• Mar 18, 2016
    • National Geographic Explorer in Antarctica
  • Salisbury Plain & Prion Island

    With the ship wreathed in heavy fog, we boarded Zodiacs ahead of the dawn for an early morning landing at Salisbury Plain. The fog was cold but incredibly atmospheric in the morning gloom. Cruising towards the beach, we were greeted by hordes of king penguins and fur seals all whipping through the blue water near the shore and accompanying us all the way up the beach to the lifejacket station. The all-enveloping fog occasionally cleared to give us tantalizing glimpses of snow-covered mountains beyond. Those who braved the early start were rewarded with their first experience of South Georgia’s second largest penguin colony, home to over 200,000 pairs of majestic king penguins. After the cold and early start, breakfast and hot coffee was a necessity for most of us. Read More

    • Mar 17, 2016
    • National Geographic Explorer in Antarctica
  • Stromness and Grytviken Video

    Retracing but a few of the steps Sir Ernest Shackleton and his men took on their perilous and lifesaving crossing of South Georgia is a poignant moment. To imagine what these men endured while crossing this frigid and unforgiving ice dominated landscape is entirely impossible. We can never truly understand the drive and motivation that enabled these men to endure the trek with not only their own survival at stake, but also the survival of the men left on the opposite shores of South Georgia and their men left back on Elephant Island. One can only suppose that a large part of Shackleton’s resilience came from his commitment to his men and their survival. Witnessing and experiencing the final leg of this epic journey from Fortuna Bay to Stromness will be a highlight of the voyage for many of us and indeed a highlight of our travels in years to come. Read More

    • Mar 16, 2016
    • National Geographic Explorer in Antarctica
  • Gold Harbor & Drygalski Fjord Video

    The day began early and rightly so. Gold Harbor earns its name from its location, holding the southeast corner of South Georgia where the first light of the sun often breaks through to paint the hanging glacier upon the mountainside. Boasting the third largest king penguin colony upon the archipelago, our guests were delighted to set foot upon its shores. Navigating the myriad of Antarctic fur seals and elephant seals, we all journeyed through the dense aggregation of life. Though the first light was obscured by clouds, the sun would not be denied, eventually coming out to paint the colony, but often on South Georgia with clear skies comes harsh winds. Though all seemed well upon the shore, large sprits of salt water were rising toward the sky on the horizon, an indication of what was to come. Wisely, our expedition leader called all back to the Zodiacs and just in time—for soon came winds gusting over 50 knots. Heading away from the colony, the captain sought protection in nearby Drygalski Fjord—a magnificently high walled revelation of geological activity. Read More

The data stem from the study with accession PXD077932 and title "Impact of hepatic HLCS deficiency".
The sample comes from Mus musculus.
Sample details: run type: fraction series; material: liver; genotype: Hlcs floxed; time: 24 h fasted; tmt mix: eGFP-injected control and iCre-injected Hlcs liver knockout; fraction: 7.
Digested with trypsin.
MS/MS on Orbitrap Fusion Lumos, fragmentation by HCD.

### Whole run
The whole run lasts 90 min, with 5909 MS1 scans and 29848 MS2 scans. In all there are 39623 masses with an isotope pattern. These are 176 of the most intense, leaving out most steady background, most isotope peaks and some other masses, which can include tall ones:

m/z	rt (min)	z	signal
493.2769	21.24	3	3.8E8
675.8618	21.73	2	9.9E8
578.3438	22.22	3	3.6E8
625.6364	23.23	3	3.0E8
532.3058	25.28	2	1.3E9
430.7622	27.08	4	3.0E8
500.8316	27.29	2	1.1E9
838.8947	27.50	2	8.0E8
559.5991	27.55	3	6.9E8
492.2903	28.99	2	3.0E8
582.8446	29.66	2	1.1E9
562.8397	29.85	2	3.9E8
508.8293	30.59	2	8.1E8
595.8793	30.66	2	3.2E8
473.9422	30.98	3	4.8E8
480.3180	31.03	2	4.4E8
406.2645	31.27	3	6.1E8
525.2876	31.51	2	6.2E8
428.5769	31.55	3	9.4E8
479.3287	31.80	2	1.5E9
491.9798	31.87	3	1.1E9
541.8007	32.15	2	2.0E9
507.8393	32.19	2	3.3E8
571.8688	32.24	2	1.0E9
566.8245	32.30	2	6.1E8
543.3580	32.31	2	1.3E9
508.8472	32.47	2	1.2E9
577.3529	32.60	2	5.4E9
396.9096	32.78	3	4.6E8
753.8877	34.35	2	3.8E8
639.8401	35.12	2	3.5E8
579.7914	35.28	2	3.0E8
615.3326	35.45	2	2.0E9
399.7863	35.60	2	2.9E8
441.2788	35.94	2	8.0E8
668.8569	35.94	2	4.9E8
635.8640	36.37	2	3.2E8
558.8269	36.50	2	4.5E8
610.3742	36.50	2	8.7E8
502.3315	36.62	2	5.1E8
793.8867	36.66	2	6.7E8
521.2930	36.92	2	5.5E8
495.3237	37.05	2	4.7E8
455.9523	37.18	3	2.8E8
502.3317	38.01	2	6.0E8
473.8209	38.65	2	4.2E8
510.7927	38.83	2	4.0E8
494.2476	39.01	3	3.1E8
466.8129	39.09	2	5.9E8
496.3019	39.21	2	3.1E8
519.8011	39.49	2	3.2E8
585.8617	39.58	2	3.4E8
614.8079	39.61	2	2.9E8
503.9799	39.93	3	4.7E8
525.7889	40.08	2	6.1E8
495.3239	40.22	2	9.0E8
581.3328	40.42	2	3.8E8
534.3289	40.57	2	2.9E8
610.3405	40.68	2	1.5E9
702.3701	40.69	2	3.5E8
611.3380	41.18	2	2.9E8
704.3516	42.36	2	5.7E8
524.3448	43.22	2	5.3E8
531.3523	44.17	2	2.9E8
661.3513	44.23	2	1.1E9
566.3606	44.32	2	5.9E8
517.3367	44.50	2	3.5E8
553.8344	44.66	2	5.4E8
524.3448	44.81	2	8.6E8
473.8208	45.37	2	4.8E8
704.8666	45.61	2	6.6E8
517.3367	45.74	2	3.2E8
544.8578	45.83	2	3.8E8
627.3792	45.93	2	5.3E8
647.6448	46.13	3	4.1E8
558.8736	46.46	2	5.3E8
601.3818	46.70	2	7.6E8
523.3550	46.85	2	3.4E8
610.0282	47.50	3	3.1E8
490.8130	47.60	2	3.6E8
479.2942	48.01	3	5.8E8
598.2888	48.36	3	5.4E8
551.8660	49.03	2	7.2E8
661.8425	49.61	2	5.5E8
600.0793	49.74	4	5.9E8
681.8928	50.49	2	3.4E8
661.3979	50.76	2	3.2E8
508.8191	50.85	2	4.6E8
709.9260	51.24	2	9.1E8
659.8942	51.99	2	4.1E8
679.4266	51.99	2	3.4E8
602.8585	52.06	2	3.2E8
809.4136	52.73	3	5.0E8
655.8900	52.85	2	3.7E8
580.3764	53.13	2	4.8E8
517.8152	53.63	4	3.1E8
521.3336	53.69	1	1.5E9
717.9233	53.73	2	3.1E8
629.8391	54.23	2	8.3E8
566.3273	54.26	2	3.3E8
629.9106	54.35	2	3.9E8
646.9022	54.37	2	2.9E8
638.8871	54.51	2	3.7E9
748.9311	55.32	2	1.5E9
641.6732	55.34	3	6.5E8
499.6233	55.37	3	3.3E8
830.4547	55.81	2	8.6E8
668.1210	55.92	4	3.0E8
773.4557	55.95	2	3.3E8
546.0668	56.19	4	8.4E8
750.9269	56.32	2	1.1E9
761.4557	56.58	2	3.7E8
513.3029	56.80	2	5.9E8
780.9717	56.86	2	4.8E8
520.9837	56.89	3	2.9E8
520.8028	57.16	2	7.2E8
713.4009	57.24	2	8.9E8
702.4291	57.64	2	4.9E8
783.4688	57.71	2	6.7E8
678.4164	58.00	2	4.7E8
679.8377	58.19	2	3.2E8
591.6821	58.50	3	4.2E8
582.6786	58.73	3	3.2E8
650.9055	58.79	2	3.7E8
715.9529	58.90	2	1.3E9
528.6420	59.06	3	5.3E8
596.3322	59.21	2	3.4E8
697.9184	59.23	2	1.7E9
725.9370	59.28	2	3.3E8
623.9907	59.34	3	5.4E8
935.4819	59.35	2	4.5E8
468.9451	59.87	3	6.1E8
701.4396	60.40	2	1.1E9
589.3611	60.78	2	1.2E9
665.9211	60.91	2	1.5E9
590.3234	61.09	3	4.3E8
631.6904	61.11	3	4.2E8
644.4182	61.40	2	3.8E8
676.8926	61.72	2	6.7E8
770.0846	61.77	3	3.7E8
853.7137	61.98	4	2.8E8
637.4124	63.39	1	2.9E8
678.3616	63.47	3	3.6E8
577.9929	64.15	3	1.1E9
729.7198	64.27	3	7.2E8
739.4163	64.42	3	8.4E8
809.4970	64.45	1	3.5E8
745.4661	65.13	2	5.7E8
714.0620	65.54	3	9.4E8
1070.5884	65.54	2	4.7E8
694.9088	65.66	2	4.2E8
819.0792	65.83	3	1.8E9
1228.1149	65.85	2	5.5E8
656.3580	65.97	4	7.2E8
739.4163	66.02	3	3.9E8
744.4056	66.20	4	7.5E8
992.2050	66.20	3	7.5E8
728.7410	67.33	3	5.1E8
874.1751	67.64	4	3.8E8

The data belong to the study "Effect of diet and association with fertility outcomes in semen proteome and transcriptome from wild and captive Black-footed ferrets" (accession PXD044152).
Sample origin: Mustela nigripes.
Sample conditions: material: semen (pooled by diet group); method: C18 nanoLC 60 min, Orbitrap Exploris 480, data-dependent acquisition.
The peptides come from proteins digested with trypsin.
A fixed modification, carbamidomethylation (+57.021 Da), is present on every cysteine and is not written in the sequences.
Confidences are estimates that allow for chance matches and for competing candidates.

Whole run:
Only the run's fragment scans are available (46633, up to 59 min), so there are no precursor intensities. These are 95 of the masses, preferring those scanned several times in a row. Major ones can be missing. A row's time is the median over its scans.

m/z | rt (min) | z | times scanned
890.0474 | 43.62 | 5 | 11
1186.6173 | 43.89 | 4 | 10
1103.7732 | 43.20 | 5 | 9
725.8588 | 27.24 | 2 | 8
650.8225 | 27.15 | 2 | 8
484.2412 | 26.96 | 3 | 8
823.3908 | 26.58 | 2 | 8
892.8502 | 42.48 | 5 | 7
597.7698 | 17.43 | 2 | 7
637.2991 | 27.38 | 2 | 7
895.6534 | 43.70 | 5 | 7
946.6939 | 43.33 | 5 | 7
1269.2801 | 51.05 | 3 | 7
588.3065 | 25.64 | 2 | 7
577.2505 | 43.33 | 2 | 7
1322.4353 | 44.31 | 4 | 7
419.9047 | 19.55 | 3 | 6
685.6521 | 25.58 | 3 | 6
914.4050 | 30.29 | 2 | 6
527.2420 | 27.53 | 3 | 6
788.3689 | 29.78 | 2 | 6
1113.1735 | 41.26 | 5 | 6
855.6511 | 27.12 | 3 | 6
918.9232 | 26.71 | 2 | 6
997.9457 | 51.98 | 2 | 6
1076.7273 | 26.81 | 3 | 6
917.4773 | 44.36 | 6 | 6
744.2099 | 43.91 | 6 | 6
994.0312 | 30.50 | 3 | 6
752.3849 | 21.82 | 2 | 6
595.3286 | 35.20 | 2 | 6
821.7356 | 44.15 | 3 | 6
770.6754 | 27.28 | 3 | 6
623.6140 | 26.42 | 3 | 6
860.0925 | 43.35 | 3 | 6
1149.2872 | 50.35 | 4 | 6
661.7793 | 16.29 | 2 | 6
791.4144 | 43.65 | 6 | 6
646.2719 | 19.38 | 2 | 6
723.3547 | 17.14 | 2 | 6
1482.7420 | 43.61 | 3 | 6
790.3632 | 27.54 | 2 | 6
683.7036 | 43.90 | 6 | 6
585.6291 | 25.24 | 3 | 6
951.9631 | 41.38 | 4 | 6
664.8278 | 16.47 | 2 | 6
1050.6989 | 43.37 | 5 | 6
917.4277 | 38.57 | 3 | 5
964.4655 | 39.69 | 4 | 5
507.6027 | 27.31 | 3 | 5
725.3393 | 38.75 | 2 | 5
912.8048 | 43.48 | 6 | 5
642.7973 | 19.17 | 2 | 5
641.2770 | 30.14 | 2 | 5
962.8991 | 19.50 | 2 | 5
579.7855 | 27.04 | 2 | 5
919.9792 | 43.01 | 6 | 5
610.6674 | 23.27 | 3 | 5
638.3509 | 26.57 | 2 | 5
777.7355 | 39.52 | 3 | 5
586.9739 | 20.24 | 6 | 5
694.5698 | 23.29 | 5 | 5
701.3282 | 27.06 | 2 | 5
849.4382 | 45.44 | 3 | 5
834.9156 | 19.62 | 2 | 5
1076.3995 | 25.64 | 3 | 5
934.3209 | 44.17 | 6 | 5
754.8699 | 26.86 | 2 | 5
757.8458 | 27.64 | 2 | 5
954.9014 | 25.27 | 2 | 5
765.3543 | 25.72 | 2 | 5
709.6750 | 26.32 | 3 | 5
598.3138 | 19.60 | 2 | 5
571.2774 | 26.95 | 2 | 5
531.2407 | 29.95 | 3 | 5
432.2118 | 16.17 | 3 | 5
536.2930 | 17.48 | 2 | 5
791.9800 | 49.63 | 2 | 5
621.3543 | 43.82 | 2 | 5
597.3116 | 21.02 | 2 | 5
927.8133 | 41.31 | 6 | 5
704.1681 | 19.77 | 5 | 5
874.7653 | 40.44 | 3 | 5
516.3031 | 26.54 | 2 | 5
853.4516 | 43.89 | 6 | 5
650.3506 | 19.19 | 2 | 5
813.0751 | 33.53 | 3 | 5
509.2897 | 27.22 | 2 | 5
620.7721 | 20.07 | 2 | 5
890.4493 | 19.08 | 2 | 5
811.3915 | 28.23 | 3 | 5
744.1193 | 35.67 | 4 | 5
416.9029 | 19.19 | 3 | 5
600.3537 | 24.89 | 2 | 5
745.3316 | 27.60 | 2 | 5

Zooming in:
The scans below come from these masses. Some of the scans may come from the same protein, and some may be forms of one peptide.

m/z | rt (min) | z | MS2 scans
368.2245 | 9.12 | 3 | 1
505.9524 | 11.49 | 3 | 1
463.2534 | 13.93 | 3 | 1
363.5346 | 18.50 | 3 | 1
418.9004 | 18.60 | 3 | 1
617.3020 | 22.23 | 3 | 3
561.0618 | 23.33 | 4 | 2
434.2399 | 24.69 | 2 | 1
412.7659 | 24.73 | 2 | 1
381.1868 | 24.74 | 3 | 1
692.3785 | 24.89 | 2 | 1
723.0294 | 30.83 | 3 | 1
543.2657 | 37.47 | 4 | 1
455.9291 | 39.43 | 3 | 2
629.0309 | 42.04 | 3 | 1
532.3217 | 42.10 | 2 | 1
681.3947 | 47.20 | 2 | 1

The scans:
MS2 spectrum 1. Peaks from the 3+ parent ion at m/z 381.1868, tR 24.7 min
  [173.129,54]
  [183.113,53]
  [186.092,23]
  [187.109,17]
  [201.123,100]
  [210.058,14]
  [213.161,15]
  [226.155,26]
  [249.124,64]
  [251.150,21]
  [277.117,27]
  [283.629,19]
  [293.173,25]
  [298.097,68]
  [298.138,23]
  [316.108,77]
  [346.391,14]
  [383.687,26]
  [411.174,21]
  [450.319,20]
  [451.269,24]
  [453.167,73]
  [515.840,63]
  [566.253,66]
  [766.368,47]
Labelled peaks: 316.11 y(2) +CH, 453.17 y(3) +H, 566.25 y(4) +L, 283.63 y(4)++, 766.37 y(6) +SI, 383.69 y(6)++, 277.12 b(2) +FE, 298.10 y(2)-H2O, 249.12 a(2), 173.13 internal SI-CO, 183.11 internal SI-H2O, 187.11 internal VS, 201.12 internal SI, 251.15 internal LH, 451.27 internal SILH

• Mar 15, 2016
    • National Geographic Explorer in Antarctica
  • Right Whale Bay, South Georgia

    Throughout the morning, we continued riding towards South Georgia with tailwinds. This island became the epicenter for the Antarctic whaling when Captain C. A. Larsen established his whaling station at Grytviken in November 1904. So, it was very appropriate to have a presentation around the theme of whaling. It can be a controversial subject, but do recall that in the heyday of whaling, parts of whales were of great use in many different aspects of society. Read More

    • Mar 14, 2016
    • National Geographic Explorer in Antarctica